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A mindful look at pain and suffering


In the law we treat pain and suffering as running together. But . . . the stronger our mindfulness, the more clearly we are able to regard the pain as 'life happening' and, as a result, we are less avoidant of the discomfort associated with it.

MindfulnessIn mindfulness circles the language of the law slips in when the topics of resilience, decision-making, and well-being are discussed. When our mindfulness is strong, we see things more clearly. As a result, we are less likely to make assumptions, become lost in thought, catastrophize, ruminate, or caught in the tangle of bias. We are less likely to confuse what is actually taking place from what we can tell ourselves is taking place.

The legalese that emerges is the phrase “pain and suffering,” though in this context is understood to be the discomfort that inevitably accompanies life, e.g., the physical discomfort of injury or the emotional toll of grief and loss. Suffering, in sharp contrast, is what we experience when we resist what happens, i.e., life, as it is. The ultimate insight — and a helpful reminder — is that, by and large, while pain is unavoidable, suffering is optional. I write by and large because we can try to structure our lives to minimize pain — but avoid it entirely we cannot. And while it might be a relief to know that suffering is optional, knowing this generally is not enough to entirely avoid it.

For the mathematicians among us, a simple equation represents this relationship:

Suffering = Pain x Resistance

Our suffering is a product of the pain life brings our way exacerbated by the extent we try to resist it. So that this might be a little clearer, it plays out like this:

Suffering and Resistance

Say you injure yourself while on a vacation and experience. This is bad enough, as it is, and it can surely be painful. The suffering emerges when we “can’t believe this happened,” and think “why did it have to happen now,” or “to me” and get angry and blame ourselves or someone else for “not leaving the light on,” and feel anxious with worry that “we might never ski or jog again.” To the extent we can notice and observe the arising of resistance — in the form of thoughts and feelings — without getting as caught in the content of our thoughts and feelings, we suffer less. Mindfulness practices train us in this regard. The philosopher, Jiddu Krishnamurti, addresses this when we writes:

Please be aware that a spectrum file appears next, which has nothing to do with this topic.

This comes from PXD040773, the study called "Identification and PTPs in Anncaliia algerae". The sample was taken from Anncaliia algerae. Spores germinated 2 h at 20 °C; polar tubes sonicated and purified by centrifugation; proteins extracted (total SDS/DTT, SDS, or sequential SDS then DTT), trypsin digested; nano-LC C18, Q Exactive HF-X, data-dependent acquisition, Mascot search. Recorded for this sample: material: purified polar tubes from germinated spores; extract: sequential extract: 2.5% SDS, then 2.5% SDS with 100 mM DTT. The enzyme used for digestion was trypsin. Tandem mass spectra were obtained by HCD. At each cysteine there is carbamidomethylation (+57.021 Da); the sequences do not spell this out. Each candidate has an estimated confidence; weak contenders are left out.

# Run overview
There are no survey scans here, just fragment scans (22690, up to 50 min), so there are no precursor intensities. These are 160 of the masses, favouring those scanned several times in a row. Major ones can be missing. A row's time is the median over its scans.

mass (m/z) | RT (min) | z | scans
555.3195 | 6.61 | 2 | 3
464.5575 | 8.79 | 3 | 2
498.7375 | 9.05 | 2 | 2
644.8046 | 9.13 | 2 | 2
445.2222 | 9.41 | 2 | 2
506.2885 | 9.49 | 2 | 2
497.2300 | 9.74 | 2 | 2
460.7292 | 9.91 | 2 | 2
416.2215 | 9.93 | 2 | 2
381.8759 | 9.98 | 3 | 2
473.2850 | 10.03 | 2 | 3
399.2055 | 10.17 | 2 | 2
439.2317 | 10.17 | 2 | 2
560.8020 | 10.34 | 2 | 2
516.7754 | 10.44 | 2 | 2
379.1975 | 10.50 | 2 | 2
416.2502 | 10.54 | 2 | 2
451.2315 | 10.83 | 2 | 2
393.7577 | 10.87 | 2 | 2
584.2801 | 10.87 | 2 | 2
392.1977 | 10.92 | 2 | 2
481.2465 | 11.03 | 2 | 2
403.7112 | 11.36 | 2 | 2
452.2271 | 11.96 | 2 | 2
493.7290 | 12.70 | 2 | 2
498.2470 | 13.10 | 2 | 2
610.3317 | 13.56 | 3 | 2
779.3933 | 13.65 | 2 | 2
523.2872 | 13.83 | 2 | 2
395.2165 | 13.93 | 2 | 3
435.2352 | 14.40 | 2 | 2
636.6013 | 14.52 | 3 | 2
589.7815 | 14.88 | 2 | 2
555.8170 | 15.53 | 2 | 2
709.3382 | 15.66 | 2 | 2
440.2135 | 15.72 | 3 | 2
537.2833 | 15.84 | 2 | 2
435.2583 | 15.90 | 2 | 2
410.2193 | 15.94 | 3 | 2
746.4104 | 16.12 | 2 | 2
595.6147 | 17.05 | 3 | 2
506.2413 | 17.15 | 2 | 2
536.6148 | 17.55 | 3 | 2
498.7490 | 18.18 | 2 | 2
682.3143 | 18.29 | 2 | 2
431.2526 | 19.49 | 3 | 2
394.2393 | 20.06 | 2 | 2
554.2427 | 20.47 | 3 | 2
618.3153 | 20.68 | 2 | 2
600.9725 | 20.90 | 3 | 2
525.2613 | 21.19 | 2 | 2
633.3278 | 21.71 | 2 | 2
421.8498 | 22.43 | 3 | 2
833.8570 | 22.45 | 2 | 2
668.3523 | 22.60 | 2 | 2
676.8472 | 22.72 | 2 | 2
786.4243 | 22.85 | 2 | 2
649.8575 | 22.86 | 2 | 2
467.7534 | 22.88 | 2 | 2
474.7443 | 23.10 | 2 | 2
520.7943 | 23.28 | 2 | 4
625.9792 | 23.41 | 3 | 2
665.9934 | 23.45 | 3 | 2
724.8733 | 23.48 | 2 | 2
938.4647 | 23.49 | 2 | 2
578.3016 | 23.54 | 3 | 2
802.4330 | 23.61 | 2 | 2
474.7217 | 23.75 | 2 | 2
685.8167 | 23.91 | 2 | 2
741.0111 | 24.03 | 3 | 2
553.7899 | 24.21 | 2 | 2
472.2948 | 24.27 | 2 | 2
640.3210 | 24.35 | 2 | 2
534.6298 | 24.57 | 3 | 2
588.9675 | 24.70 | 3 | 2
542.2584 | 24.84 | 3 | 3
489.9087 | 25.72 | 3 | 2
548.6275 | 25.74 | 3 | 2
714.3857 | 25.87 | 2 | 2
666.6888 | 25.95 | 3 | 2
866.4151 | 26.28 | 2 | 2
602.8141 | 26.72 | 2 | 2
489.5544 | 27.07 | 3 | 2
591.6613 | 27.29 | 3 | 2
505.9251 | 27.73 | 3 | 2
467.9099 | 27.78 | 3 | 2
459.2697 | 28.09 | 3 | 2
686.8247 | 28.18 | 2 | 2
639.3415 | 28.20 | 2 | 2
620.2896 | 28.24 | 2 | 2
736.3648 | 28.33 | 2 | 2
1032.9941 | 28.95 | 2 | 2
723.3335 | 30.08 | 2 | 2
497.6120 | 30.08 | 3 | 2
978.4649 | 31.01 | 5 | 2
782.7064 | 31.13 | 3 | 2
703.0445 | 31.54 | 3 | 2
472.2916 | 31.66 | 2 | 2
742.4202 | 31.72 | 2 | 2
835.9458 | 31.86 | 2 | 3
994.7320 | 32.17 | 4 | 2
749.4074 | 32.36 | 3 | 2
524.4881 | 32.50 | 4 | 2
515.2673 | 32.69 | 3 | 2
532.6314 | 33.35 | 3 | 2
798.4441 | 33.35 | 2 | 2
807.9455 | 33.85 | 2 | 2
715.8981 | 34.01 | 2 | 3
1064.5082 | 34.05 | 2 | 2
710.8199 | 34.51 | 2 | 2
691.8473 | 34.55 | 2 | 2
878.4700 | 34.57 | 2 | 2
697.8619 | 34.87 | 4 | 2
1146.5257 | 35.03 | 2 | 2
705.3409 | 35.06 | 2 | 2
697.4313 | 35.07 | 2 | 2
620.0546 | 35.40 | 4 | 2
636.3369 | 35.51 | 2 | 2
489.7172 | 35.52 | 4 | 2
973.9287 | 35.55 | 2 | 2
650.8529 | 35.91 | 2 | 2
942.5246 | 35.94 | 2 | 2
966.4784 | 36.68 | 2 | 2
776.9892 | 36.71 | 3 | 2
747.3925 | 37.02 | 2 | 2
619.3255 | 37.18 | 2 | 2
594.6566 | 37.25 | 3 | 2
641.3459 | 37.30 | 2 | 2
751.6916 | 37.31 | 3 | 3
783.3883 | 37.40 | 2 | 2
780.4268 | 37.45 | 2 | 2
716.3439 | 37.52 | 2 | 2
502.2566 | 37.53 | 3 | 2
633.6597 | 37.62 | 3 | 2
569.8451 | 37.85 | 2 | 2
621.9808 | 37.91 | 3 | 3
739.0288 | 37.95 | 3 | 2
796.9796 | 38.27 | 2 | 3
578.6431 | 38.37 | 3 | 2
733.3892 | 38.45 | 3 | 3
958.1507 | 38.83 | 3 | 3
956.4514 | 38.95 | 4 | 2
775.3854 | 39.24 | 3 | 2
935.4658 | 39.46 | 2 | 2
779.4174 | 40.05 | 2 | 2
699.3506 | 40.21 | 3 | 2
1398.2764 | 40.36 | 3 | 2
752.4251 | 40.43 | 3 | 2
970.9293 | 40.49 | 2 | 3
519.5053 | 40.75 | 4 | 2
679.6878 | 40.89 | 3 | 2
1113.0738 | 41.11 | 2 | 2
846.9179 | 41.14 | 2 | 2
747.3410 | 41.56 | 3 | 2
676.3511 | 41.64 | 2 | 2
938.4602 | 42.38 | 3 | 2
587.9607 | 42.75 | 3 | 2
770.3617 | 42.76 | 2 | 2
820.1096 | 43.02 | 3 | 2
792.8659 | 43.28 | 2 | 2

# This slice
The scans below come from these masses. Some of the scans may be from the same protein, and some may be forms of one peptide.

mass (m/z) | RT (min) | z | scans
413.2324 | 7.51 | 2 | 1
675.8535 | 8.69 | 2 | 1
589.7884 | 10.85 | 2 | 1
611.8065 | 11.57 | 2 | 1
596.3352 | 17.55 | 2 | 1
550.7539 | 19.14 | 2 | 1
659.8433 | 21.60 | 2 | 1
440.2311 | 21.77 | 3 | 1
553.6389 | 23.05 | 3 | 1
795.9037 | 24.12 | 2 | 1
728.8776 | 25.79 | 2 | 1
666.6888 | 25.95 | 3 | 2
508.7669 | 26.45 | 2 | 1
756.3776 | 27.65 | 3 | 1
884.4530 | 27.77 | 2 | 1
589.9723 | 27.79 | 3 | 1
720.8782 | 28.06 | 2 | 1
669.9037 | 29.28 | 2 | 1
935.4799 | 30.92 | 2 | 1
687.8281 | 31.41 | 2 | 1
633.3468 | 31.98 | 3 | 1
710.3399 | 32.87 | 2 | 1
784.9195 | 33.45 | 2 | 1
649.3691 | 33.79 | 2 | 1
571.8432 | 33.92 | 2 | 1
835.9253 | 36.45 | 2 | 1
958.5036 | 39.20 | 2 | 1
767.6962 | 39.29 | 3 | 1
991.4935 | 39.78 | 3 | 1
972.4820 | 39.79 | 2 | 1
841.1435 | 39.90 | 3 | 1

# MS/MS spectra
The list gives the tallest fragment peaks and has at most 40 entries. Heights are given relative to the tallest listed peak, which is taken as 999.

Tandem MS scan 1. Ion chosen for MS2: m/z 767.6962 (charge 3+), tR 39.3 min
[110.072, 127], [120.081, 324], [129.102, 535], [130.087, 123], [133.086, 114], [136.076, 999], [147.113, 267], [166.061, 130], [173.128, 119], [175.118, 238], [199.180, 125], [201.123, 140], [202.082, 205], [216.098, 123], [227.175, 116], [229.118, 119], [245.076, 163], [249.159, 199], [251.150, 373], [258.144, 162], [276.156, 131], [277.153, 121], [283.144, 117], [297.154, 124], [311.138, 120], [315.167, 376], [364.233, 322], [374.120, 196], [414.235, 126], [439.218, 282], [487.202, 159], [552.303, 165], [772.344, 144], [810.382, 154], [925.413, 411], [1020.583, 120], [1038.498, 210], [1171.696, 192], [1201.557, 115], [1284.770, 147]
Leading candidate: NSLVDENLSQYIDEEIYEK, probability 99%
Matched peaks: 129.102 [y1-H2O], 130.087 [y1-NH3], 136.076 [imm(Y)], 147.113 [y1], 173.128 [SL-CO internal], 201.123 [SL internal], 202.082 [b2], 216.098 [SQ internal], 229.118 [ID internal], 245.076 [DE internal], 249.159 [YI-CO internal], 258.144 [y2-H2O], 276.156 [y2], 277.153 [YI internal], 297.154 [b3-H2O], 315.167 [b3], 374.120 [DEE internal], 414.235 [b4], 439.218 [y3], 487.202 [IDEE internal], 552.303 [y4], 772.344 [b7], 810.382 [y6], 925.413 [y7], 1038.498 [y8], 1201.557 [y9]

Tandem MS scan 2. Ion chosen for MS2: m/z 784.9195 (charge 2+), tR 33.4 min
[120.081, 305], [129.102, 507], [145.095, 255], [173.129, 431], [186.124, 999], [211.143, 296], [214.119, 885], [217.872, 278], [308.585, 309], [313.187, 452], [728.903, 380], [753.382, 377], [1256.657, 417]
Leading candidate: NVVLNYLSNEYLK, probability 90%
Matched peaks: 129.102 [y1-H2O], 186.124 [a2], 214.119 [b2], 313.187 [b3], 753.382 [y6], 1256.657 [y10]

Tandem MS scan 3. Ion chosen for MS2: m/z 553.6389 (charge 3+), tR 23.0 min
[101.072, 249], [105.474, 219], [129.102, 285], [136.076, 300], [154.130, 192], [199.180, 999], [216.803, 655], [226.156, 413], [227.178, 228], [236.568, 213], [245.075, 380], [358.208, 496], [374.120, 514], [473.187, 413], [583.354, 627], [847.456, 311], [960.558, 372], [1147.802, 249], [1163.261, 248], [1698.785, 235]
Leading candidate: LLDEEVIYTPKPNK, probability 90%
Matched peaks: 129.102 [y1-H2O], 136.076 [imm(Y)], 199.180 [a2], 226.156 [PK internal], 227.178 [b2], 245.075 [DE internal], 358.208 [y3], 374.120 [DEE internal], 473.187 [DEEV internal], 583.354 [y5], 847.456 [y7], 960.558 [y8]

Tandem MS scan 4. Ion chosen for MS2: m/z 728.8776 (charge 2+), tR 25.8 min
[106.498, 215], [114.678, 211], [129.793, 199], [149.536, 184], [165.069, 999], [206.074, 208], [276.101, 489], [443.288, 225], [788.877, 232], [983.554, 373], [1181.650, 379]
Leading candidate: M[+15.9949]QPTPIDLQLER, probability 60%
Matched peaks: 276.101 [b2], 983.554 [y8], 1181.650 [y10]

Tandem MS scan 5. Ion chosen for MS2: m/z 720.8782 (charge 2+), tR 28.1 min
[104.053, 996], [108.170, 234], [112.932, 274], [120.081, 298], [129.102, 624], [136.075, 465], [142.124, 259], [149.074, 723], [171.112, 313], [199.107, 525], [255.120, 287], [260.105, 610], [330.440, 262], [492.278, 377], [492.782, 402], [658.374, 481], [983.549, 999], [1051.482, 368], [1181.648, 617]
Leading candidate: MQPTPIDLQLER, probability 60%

The ability to observe without evaluating is the highest form of intelligence.

The challenge is that we are so accustomed to our thoughts and feelings that often we don’t even notice them arising in the first place. Knowing that “thoughts are not facts,” “feelings are fleeting,” and “this too shall pass” carries little weight when we are lost in thought and emotionally reactive.

How to Suffer Less

Suffering can take many forms — physical, emotional, psychological, and spiritual — and pervade many aspects of our personal and professional lives. The helpful thing about an equation is that it isolates variables we can manipulate to change an outcome. We may not be able to do much with the pain — which often is much more bearable than we “think” — but we can begin to observe (a little more) and evaluate (a little less) what life brings our way, and that can go a long way to alleviating our suffering. Importantly, when the pain is too much to bear, leaning away from it may well be the wiser and more compassionate thing to do.

In the law we treat pain and suffering as running together. But as the above suggests, the stronger our mindfulness, the more clearly we are able to regard the pain as “life happening” and, as a result, we are less avoidant of the discomfort associated with it.  In resisting less, we suffer less.

So, the next time you find yourself agitated, turn your attention away from the “thing” that happened and to your evaluation/judgment/assumptions/story about the thing that happened and notice whether the degree of suffering begins to soften, even if just a little.

Scott Rogers

Scott Rogers

Scott Rogers, M.S., J.D., is a nationally recognized leader in the area of mindfulness in law and founded and directs the University of Miami School of Law’s Mindfulness in Law Program where he teaches mindful ethics, mindful leadership, mindfulness and negotiation, and mindfulness in law. He is the creator of Jurisight, one of the first CLE programs in the country to integrate mindfulness and neuroscience and conducts workshops and presentations on the role of mindfulness in legal education and across the legal profession. He is author of the recently released, “The Mindful Law Student: A Mindfulness in Law Practice Guide,” written for all audiences.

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